After studying theater at Millikin University, he moved to Chicago and took on a variety of jobs to get by, all the while developing his performance capabilities. It wasn’t until 2013 that he dove head first into comedy. With a self-assigned deadline of four years to make it as a comedian, he left Chicago for New York City, performing at every open mic he could get into.
“For eight or nine years I waited hours to go up at open mics to do less than two minutes of material,” Booster said. “It’s about pushing through, for no money, no fame, no glory, and no one paying attention to it for years and years until someone finally does.”
For Booster, that moment came in 2015 when he was invited to perform at the Bridgetown Comedy Festival in Portland, Oregon. There he met his manager, Zack Freedman, who set the ball in motion for the career he has today. In addition to releasing “Minority Model” in November 2017, he’s appeared on “The Late Late Show with James Corden,” a half-hour special on Comedy Central, “CONAN” twice and participated in numerous comedy festivals throughout the country. His success has made him an icon among Asian American and LGBT communities alike.
Today his experiences have not only been the source of his standup material, but it has also greatly informed his identity as an Asian American. Booster often finds himself asking, “What are the shared experiences we have as Asian people that are not necessarily tied to a specific cultural heritage?” For Booster, the answer lies in the intersectionality of the gay Asian identity.
“Gay Asian men do have a shared experience that oftentimes is not tied to a specific ethnic background,” said Booster. “There’s a certain language and identity that has created a subculture within the larger queer culture. Example, I just got off a f-cking [gay] cruise ship and every Asian person I met on that ship was like family. It was a just look in the middle of the dance floor, and we knew what we were trying to say.”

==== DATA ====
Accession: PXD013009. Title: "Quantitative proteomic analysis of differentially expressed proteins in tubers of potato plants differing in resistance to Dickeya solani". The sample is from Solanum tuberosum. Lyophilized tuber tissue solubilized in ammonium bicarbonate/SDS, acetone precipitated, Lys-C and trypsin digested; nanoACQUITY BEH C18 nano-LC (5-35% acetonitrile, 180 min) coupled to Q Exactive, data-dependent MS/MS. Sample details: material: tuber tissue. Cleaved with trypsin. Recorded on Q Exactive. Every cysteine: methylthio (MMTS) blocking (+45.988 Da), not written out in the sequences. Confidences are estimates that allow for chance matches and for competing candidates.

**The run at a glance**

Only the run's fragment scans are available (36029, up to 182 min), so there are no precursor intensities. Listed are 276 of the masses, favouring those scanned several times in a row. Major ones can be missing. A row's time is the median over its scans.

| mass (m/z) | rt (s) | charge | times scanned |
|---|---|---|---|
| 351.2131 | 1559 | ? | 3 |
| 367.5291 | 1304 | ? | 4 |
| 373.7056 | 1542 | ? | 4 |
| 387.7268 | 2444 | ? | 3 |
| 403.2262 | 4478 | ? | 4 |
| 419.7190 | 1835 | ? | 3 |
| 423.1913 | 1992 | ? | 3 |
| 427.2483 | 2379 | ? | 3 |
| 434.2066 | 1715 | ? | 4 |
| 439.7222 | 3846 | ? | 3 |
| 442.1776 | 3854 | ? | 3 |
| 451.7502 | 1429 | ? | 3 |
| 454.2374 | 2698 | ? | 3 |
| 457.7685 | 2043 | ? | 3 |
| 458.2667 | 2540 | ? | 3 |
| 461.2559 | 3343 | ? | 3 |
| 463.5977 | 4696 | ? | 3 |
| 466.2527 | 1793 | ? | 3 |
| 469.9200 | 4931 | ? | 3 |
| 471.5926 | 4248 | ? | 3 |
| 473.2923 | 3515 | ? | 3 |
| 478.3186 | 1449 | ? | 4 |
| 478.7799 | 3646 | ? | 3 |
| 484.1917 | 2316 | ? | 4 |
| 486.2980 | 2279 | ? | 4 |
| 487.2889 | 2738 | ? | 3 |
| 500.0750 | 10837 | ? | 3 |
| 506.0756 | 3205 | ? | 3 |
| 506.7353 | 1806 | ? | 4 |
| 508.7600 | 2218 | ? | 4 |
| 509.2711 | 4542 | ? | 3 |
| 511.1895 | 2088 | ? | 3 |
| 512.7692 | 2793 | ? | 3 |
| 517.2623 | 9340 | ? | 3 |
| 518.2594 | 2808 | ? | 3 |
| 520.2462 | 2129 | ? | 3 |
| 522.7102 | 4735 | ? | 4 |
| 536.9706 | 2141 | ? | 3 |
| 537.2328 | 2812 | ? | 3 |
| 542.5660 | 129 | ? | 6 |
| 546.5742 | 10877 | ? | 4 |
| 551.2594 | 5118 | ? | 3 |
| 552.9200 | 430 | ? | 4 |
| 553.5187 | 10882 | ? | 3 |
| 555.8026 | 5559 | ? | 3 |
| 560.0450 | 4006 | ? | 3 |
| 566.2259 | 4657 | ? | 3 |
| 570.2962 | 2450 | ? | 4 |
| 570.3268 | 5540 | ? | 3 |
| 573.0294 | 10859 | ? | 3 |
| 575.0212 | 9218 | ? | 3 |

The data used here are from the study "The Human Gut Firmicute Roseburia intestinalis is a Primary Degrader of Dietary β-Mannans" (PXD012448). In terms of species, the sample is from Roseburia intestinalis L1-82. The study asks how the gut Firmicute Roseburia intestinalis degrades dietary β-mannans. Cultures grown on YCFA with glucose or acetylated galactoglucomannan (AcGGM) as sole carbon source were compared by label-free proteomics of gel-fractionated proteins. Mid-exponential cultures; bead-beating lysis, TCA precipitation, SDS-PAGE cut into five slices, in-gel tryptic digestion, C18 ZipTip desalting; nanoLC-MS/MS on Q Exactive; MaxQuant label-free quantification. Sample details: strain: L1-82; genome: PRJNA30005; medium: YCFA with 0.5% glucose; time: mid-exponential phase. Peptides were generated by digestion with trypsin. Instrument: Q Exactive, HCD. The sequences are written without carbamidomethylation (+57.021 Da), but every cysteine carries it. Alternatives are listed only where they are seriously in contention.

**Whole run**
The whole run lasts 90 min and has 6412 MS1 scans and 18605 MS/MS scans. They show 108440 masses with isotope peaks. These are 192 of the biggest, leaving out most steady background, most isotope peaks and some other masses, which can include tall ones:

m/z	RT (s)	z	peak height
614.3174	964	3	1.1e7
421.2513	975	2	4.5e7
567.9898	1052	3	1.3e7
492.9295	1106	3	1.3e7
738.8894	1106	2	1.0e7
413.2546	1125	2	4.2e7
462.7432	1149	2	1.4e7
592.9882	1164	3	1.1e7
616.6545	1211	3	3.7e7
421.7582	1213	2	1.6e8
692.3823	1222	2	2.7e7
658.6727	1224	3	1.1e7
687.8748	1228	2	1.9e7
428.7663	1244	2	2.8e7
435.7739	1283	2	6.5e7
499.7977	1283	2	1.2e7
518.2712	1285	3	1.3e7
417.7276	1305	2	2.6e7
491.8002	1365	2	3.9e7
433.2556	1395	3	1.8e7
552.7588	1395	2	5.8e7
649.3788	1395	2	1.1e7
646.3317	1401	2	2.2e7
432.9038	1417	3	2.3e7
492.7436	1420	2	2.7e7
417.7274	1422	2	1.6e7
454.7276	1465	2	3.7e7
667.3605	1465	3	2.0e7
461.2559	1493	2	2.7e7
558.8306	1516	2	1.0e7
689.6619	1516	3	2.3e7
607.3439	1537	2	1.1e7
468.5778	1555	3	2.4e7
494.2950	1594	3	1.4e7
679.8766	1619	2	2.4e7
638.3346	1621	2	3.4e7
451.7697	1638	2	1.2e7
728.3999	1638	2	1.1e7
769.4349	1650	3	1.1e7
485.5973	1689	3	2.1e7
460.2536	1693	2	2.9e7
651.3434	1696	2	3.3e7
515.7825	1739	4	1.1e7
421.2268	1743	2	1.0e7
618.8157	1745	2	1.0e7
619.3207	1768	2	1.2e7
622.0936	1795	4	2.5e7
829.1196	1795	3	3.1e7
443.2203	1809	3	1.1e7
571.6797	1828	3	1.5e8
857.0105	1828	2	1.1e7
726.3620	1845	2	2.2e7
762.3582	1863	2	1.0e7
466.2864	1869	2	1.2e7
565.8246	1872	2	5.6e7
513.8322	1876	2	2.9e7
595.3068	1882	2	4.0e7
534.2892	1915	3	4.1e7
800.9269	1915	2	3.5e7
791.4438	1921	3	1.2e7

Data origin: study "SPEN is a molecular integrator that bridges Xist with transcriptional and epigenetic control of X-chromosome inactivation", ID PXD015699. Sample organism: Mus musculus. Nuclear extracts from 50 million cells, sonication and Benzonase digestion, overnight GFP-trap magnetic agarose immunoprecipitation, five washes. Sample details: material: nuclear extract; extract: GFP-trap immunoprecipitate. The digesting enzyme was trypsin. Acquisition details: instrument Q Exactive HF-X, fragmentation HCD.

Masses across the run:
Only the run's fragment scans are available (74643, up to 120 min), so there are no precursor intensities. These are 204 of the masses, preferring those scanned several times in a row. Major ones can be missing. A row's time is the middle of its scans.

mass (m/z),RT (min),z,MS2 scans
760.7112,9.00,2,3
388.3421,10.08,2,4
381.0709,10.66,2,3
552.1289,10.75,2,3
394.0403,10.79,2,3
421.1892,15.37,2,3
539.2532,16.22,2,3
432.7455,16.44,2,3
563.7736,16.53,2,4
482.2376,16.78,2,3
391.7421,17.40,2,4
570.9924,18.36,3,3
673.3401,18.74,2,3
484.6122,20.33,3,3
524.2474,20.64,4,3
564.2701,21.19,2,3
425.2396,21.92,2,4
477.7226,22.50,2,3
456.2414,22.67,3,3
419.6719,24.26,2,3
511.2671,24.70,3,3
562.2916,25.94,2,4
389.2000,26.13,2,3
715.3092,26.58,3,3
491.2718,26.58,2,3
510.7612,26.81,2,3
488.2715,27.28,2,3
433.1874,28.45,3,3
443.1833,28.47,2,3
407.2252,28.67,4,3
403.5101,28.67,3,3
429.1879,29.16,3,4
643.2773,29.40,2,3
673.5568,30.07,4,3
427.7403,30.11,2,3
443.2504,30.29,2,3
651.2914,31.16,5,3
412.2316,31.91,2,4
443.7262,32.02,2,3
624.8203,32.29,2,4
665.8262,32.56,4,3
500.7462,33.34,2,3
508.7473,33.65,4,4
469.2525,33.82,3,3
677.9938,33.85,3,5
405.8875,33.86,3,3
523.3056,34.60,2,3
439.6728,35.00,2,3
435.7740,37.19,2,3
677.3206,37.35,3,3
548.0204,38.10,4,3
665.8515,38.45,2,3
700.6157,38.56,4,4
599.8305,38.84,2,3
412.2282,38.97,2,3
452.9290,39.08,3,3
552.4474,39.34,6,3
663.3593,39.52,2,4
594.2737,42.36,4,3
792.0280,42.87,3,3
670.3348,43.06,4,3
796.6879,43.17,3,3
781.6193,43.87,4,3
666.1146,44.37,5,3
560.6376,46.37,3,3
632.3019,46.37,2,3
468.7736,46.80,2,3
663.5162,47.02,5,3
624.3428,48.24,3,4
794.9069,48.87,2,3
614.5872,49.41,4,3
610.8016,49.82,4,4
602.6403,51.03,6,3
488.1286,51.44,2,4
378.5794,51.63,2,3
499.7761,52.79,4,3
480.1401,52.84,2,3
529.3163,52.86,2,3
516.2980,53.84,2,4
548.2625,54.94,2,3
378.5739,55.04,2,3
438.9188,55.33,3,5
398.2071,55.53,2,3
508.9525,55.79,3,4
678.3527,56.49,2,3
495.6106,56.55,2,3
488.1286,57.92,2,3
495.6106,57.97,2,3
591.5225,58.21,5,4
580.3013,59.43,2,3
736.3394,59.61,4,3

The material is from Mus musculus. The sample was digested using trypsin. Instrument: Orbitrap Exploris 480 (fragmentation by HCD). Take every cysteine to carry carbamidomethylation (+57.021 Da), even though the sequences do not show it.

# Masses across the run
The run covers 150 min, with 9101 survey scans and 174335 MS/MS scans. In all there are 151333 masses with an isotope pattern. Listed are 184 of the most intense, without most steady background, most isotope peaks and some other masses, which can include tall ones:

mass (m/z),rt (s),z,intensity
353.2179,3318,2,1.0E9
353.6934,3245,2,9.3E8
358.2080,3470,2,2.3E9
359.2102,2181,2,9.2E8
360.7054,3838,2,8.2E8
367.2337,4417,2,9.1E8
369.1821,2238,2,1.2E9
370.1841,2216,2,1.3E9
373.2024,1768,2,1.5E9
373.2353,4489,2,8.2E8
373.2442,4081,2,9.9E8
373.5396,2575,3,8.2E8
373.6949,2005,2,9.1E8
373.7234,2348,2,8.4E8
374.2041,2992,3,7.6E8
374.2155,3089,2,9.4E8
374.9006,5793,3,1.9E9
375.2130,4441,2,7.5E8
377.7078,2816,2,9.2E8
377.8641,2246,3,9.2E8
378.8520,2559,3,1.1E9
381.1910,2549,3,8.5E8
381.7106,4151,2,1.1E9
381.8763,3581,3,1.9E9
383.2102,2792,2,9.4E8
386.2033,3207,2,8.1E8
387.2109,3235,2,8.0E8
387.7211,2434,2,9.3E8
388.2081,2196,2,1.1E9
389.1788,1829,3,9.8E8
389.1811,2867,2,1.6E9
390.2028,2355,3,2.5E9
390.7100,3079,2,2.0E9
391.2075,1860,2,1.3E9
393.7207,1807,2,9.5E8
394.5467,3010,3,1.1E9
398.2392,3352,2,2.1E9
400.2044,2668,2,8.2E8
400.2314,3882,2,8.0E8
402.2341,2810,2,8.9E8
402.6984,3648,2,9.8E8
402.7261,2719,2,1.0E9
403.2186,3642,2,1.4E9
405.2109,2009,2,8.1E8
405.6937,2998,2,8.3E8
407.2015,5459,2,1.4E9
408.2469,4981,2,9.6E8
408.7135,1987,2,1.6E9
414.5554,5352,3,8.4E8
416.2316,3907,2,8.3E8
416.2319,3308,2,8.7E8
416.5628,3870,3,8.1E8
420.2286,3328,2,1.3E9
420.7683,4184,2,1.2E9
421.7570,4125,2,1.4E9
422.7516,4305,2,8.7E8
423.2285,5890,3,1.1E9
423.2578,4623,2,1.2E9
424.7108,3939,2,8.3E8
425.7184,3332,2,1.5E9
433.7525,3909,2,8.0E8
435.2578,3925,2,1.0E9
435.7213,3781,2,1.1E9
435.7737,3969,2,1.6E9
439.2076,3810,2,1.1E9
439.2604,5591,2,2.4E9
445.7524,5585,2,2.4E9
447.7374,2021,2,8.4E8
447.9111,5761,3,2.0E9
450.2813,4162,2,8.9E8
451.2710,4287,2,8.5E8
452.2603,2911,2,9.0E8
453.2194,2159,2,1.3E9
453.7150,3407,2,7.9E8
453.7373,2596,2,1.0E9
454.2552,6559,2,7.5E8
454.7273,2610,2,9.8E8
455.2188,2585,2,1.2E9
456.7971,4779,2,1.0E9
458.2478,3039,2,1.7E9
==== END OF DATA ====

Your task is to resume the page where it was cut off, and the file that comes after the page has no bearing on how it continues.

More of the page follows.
Yet, it is within those same communities that he’s found his loudest critics. On one hand, the Asian and gay community have been excited to see themselves represented in mainstream media, Booster said. But, on the other, some have criticized him for playing into feminine Asian male and gay stereotypes. Booster said he even receives flack from gay Asian men denouncing his decision to date and be friends with white people. “I’m sort of damned if I do and damned if I don’t.”
“I just got off a f-cking [gay] cruise ship and every Asian person I met on that ship was like family. It was a just look in the middle of the dance floor, and we knew what we were trying to say.”
But that isn’t going to stop the comedian from pushing the envelope and continuing to write jokes that reflect his perspectives of Asian America. “A lot of my work is a response to shame,” said Booster. “It is me taking hold of my life and my decisions and saying, ‘I’m not ashamed of this. I’m not ashamed of the way I party. I’m not ashamed of the way I have sex, I’m not ashamed of the way I carry myself throughout the world, and I’m going to talk about it in a funny way.’”
Booster has a lot planned for himself. He has his eyes set on earning an hour special on Netflix and is anticipating the spring release of his guest-star appearance on Hulu’s Shrill, with Aidy Bryant; he’s constantly moving the goalpost. Nonetheless, he often needs to remind himself of what’s important.
“For so long, I just wanted to be able to pay my bills doing this,” said Booster, “and I can do that now. Sometimes I have to take a step back, take a breath, and be like, ‘Joel, this is what matters. You’re in L.A. doing what you love.’” Suffice it to say, he has no intention of returning to New York.